• Instead, in 7:1-29, Nathan tells David that it is God’s will that he will establish in the House of David an everlasting dynasty in which God will raise up an offspring from David, establish his kingdom, and where God will be a father to him and he shall be a son to me.

  • David commits adultery with Bathsheba and plots the death of her husband, Uriah the Hittite; for this God punishes him, saying that the sword shall never depart from his house.

  • For the remainder of King David’s reign there would be problems: one of his sons rapes one of his daughters, another son kills the first, his favorite son rebels and is killed, until finally only two contenders for the succession remain, one of them Bathsheba's son, Solomon, who would become king in 961 BC.

    Session 5


Royal kingdom2

Royal Kingdom

The Book of I Kings

  • First Kings begins with the enthronement of Solomon and the death of David (chs. 1-2)

  • Chapters 3-11 recounts the reign of King Solomon

    • In chapter 3, Solomon in a dream prays for wisdom, receives it and exercises it in judgment evidenced by the famous story of 2 women both claiming to be the mother of the surviving infant in which he calls for his sword to divide the child in half thus revealing the true mother. (3:16-28)

    • The building of the first temple in Jerusalem in 961 BC. (6:1-38).

    • Solomon’s vision (9:1-9) in which God warns that if he and his people turn away from God and his commandments and serve other gods, he will cut off Israel from the land, that the temple will become a heap of ruins, and Israel will become a proverb and a taunt among all peoples – a foreshadowing of the exile!

    • Finally, chapter 11 concludes with the dark side of Solomon who has 700 wives and 300 concubines. He heart would not remain true to God, he would build temples for his wives to worship their Gods, and the Lord angered with Solomon, and would raise up adversaries against him.

    • Solomon reigned in Jerusalem for 40 years from 961-922 BC , was buried with his father, David, in Jerusalem and was succeeded by his son, Rehoboam.

      Session 5


The divided kingdom

The Divided Kingdom

The Northern Kingdom

In 930 BC, the Northern Kingdom, comprised of 10 tribes of Israel, splits from the Royal Kingdom with Jeroboam as its new king.

  • Samaria becomes the new capital with no temple.

  • Jeroboam erects two calves for the people to worship – one at Dan and the other at Bethel (the calf is also symbolic of the Canaanite God Baal)

  • Major prophets of the Northern Kingdom include: Elijah, Elisha, Amos, and Hosea.

  • In 722 BC, the Northern Kingdom is attacked by the Assyrian king Shalmaneser who laid siege to the Kingdom of Israel for three years before Samaria, its capital, finally falls and all go into exile. (2 Kings 17:1-41)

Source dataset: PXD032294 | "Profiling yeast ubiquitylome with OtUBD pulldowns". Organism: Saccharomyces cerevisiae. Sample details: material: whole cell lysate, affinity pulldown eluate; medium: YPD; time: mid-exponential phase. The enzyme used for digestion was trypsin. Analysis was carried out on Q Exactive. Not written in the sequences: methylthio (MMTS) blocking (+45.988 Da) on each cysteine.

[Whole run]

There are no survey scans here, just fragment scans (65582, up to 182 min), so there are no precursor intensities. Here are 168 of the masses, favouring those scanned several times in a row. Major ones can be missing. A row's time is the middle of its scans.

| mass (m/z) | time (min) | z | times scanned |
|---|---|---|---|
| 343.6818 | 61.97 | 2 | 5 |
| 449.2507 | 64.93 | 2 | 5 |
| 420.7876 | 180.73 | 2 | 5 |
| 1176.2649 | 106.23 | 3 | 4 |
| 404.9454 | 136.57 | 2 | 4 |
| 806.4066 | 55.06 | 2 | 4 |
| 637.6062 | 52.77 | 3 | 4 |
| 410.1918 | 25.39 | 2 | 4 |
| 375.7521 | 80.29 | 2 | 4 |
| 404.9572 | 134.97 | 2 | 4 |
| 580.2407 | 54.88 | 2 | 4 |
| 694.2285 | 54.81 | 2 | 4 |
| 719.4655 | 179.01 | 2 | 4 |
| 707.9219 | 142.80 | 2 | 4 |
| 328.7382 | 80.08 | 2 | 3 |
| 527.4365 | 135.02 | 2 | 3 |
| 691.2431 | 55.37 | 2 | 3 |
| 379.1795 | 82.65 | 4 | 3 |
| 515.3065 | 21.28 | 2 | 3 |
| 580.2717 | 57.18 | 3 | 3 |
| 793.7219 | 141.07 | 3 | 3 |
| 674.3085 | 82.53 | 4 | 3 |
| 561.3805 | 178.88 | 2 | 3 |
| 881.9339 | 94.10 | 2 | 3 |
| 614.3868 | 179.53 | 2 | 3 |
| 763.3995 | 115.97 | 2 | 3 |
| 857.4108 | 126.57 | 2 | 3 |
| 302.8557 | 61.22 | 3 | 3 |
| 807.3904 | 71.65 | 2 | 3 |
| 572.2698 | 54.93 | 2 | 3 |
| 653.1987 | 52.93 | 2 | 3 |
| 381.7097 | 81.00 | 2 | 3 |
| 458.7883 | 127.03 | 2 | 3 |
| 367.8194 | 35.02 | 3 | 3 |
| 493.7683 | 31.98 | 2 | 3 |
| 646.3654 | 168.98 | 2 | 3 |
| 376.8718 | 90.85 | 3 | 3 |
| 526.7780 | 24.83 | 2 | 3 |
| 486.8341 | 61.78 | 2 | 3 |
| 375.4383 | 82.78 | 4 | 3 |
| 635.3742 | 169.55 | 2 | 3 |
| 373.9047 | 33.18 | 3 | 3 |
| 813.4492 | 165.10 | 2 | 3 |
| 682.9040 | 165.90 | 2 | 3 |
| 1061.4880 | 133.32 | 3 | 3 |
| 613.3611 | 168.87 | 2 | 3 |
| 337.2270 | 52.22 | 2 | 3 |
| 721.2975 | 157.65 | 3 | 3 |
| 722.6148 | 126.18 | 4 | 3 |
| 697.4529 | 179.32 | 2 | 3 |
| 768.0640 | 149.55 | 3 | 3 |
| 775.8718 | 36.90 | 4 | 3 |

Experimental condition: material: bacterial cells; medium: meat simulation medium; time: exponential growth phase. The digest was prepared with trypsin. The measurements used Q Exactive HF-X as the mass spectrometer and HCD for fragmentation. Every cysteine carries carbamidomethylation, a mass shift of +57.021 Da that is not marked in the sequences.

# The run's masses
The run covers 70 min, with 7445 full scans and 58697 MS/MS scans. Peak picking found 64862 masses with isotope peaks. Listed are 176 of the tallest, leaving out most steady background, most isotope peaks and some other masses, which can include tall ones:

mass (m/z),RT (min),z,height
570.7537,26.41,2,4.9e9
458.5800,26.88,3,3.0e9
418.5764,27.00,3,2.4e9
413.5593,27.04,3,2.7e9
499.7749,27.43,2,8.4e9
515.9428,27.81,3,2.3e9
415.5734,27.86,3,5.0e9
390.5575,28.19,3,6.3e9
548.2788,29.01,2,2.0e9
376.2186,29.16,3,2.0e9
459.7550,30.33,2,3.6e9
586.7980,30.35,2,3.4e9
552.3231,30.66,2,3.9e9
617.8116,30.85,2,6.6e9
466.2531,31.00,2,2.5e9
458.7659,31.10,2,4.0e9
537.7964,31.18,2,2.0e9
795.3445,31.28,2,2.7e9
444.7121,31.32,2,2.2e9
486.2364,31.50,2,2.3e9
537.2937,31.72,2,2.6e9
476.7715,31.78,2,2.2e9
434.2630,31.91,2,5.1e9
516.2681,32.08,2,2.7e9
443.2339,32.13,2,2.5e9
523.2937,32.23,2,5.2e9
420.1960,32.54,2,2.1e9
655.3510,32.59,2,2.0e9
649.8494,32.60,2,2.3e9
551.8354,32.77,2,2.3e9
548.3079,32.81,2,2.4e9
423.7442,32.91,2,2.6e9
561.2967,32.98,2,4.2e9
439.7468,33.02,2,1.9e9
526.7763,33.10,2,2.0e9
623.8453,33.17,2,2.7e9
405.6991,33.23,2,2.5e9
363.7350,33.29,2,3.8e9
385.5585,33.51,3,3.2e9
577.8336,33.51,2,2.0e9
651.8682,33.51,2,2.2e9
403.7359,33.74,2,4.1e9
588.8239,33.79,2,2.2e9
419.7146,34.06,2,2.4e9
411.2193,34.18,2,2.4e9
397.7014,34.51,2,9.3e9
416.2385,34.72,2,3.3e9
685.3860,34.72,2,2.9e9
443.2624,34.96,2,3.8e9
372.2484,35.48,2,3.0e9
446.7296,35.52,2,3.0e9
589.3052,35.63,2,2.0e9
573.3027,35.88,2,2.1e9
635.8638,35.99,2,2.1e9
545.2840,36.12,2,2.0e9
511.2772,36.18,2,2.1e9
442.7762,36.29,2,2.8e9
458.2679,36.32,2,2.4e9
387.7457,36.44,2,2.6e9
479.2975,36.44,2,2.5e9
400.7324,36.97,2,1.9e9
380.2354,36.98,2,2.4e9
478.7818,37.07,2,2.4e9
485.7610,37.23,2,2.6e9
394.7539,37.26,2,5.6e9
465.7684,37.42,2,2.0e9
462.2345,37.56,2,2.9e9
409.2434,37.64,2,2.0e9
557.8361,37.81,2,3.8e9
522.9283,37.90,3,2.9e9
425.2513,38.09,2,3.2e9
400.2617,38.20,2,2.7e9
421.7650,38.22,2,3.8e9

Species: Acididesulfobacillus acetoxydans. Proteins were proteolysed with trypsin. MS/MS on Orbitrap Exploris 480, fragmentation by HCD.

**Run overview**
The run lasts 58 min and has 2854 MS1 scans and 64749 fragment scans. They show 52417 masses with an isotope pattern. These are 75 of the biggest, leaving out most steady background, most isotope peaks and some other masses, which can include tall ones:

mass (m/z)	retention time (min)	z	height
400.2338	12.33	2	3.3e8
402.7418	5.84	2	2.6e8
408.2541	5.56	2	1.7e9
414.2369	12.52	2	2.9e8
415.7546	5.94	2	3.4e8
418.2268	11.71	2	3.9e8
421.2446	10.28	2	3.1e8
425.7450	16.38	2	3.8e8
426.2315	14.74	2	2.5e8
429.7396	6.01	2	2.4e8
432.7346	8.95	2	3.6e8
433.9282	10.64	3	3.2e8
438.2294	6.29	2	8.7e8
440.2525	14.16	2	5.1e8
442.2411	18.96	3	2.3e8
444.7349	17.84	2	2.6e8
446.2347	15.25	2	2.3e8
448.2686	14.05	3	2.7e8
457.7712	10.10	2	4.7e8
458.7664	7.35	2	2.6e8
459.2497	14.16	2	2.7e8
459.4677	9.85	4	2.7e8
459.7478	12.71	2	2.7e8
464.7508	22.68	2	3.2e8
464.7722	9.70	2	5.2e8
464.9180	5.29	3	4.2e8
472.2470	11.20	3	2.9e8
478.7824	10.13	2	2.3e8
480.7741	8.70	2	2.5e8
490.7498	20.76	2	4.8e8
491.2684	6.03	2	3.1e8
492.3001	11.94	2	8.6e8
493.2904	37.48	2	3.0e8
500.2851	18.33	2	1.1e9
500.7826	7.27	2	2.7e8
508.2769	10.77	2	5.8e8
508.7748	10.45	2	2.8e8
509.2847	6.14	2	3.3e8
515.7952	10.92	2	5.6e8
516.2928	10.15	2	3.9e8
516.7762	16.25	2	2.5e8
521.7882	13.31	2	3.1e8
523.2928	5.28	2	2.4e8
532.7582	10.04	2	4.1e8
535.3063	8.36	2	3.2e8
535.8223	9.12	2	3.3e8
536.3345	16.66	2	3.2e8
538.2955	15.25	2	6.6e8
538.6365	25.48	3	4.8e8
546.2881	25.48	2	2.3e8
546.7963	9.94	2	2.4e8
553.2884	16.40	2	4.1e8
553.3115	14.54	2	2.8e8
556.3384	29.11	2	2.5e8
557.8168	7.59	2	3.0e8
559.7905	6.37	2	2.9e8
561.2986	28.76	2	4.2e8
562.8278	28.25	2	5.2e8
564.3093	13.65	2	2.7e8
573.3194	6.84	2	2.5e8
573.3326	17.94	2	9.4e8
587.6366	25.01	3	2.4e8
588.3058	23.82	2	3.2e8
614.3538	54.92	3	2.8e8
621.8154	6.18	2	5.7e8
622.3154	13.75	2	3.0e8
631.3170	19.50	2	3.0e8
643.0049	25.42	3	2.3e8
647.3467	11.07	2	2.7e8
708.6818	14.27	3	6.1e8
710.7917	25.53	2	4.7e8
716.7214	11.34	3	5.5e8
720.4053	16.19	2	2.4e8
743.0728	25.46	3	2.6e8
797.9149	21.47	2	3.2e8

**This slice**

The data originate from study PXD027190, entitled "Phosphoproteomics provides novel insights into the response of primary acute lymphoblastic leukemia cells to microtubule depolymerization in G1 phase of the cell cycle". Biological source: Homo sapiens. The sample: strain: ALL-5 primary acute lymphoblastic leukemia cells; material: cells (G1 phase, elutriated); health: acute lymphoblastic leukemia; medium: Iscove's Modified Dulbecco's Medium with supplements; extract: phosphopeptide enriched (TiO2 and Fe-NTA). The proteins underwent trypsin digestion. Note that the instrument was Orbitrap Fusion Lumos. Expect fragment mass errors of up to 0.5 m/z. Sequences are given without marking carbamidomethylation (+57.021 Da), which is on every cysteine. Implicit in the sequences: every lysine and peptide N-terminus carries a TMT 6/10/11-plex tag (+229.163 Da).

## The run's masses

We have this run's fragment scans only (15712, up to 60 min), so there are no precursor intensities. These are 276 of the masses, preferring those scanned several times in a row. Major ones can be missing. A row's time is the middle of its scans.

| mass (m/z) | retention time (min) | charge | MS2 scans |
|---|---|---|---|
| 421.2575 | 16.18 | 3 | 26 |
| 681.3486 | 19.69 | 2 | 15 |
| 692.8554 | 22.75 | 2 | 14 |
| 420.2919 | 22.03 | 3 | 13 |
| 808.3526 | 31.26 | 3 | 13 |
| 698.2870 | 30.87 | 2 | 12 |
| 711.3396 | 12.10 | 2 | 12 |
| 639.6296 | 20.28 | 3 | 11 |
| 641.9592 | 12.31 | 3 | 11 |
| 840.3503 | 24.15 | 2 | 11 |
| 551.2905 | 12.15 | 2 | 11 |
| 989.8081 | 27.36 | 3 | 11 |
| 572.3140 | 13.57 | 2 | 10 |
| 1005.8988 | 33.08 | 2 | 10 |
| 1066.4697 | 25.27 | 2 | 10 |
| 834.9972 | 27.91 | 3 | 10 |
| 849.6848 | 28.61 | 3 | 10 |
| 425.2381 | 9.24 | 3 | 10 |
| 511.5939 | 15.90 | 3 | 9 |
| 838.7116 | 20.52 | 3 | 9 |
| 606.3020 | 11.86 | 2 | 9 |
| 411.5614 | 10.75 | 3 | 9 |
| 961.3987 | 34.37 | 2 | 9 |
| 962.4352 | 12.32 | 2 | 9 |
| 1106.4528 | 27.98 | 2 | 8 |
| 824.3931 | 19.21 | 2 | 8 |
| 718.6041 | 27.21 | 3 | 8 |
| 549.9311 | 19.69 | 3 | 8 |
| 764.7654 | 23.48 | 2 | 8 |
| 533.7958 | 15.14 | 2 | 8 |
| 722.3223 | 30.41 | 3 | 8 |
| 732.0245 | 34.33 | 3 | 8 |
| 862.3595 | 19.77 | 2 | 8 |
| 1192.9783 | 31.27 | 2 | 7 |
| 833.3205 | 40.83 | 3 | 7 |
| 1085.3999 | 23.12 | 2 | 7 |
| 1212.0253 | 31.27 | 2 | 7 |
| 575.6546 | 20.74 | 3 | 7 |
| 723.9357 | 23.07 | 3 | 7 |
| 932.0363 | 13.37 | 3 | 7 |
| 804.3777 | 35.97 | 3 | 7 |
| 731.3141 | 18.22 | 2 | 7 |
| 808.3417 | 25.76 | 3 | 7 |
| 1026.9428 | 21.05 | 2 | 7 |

• Members of the ten tribes would inter-marry during the exilic period with populace of other nations forced to relocate to the overrun Kingdom of Israel and the resulting peoples would be called Samaritans.

    Session 6


The divided kingdom1

The Divided Kingdom

The Southern Kingdom

  • In 930 BC, the Southern Kingdom, comprised of the tribes of Judah and Benjamin, splits from the Royal Kingdom with Rehoboam, son of King Soloman, as its new king.

  • Jerusalem remains its capital with the temple intact.

  • Major prophets of the Southern Kingdom include: Joel, Isaiah, Micah, Zephaniah, Jeremiah, and Habakkuk.

  • The Southern Kingdom of Judah would fall to the Babylonian King Nebuchadnezzar in three stages:

    • In 605 BC, you have the first fall of Jerusalem and subsequent deportation under the reigns of the Judean kings Jehoiakim and Jehoiachin.

    • In 597 BC, you have the second fall of Jerusalem and its total destruction to include the temple under the reign of the Judean King Zedekiah who witnesses the slaughter of his sons before he is blinded and sent into captivity in Babylon.

    • In 587 BC, the final remnants of the tribe of Judah kill Gedaliah, appointed governor of Judah by King Nebuchadnezzar, and then flee into Egypt. (2 Kings 22-26)

      Session 6


The exile 597 538bc

The Exile (597-538BC)

  • The Chaldeans, following standard Mesopotamian practice, deported the Jews after they had conquered Jerusalem in 597 BC. The deportations were large, but certainly didn't involve the entire nation. Somewhere around 10,000 people were forced to relocate to the city of Babylon, the capital of the Chaldean empire. In 586 BC, Judah itself ceased to be an independent kingdom, and the earlier deportees found themselves without a homeland, without a state, and without a nation. This period, which actually begins in 597 but is traditionally dated at 586, is called the Exile in Jewish history; it ends with an accident in 538 when the Persians overthrow the Chaldeans.

  • Nebuchadnezzar, the king of the Chaldeans, only deported the most prominent citizens of Judah: professionals, priests, craftsmen, and the wealthy. The "people of the land" (am-hares ) were allowed to stay. So Jewish history, then, has two poles during the exile: the Jew in Babylon and the Jews who remain in Judah.

  • We know almost nothing of the Jews who remained in Judah after 586. Judah seems to have been wracked by famine, according the biblical book, Lamentations, which was written in Jerusalem during the exile. The entire situation seemed to be one of infinite despair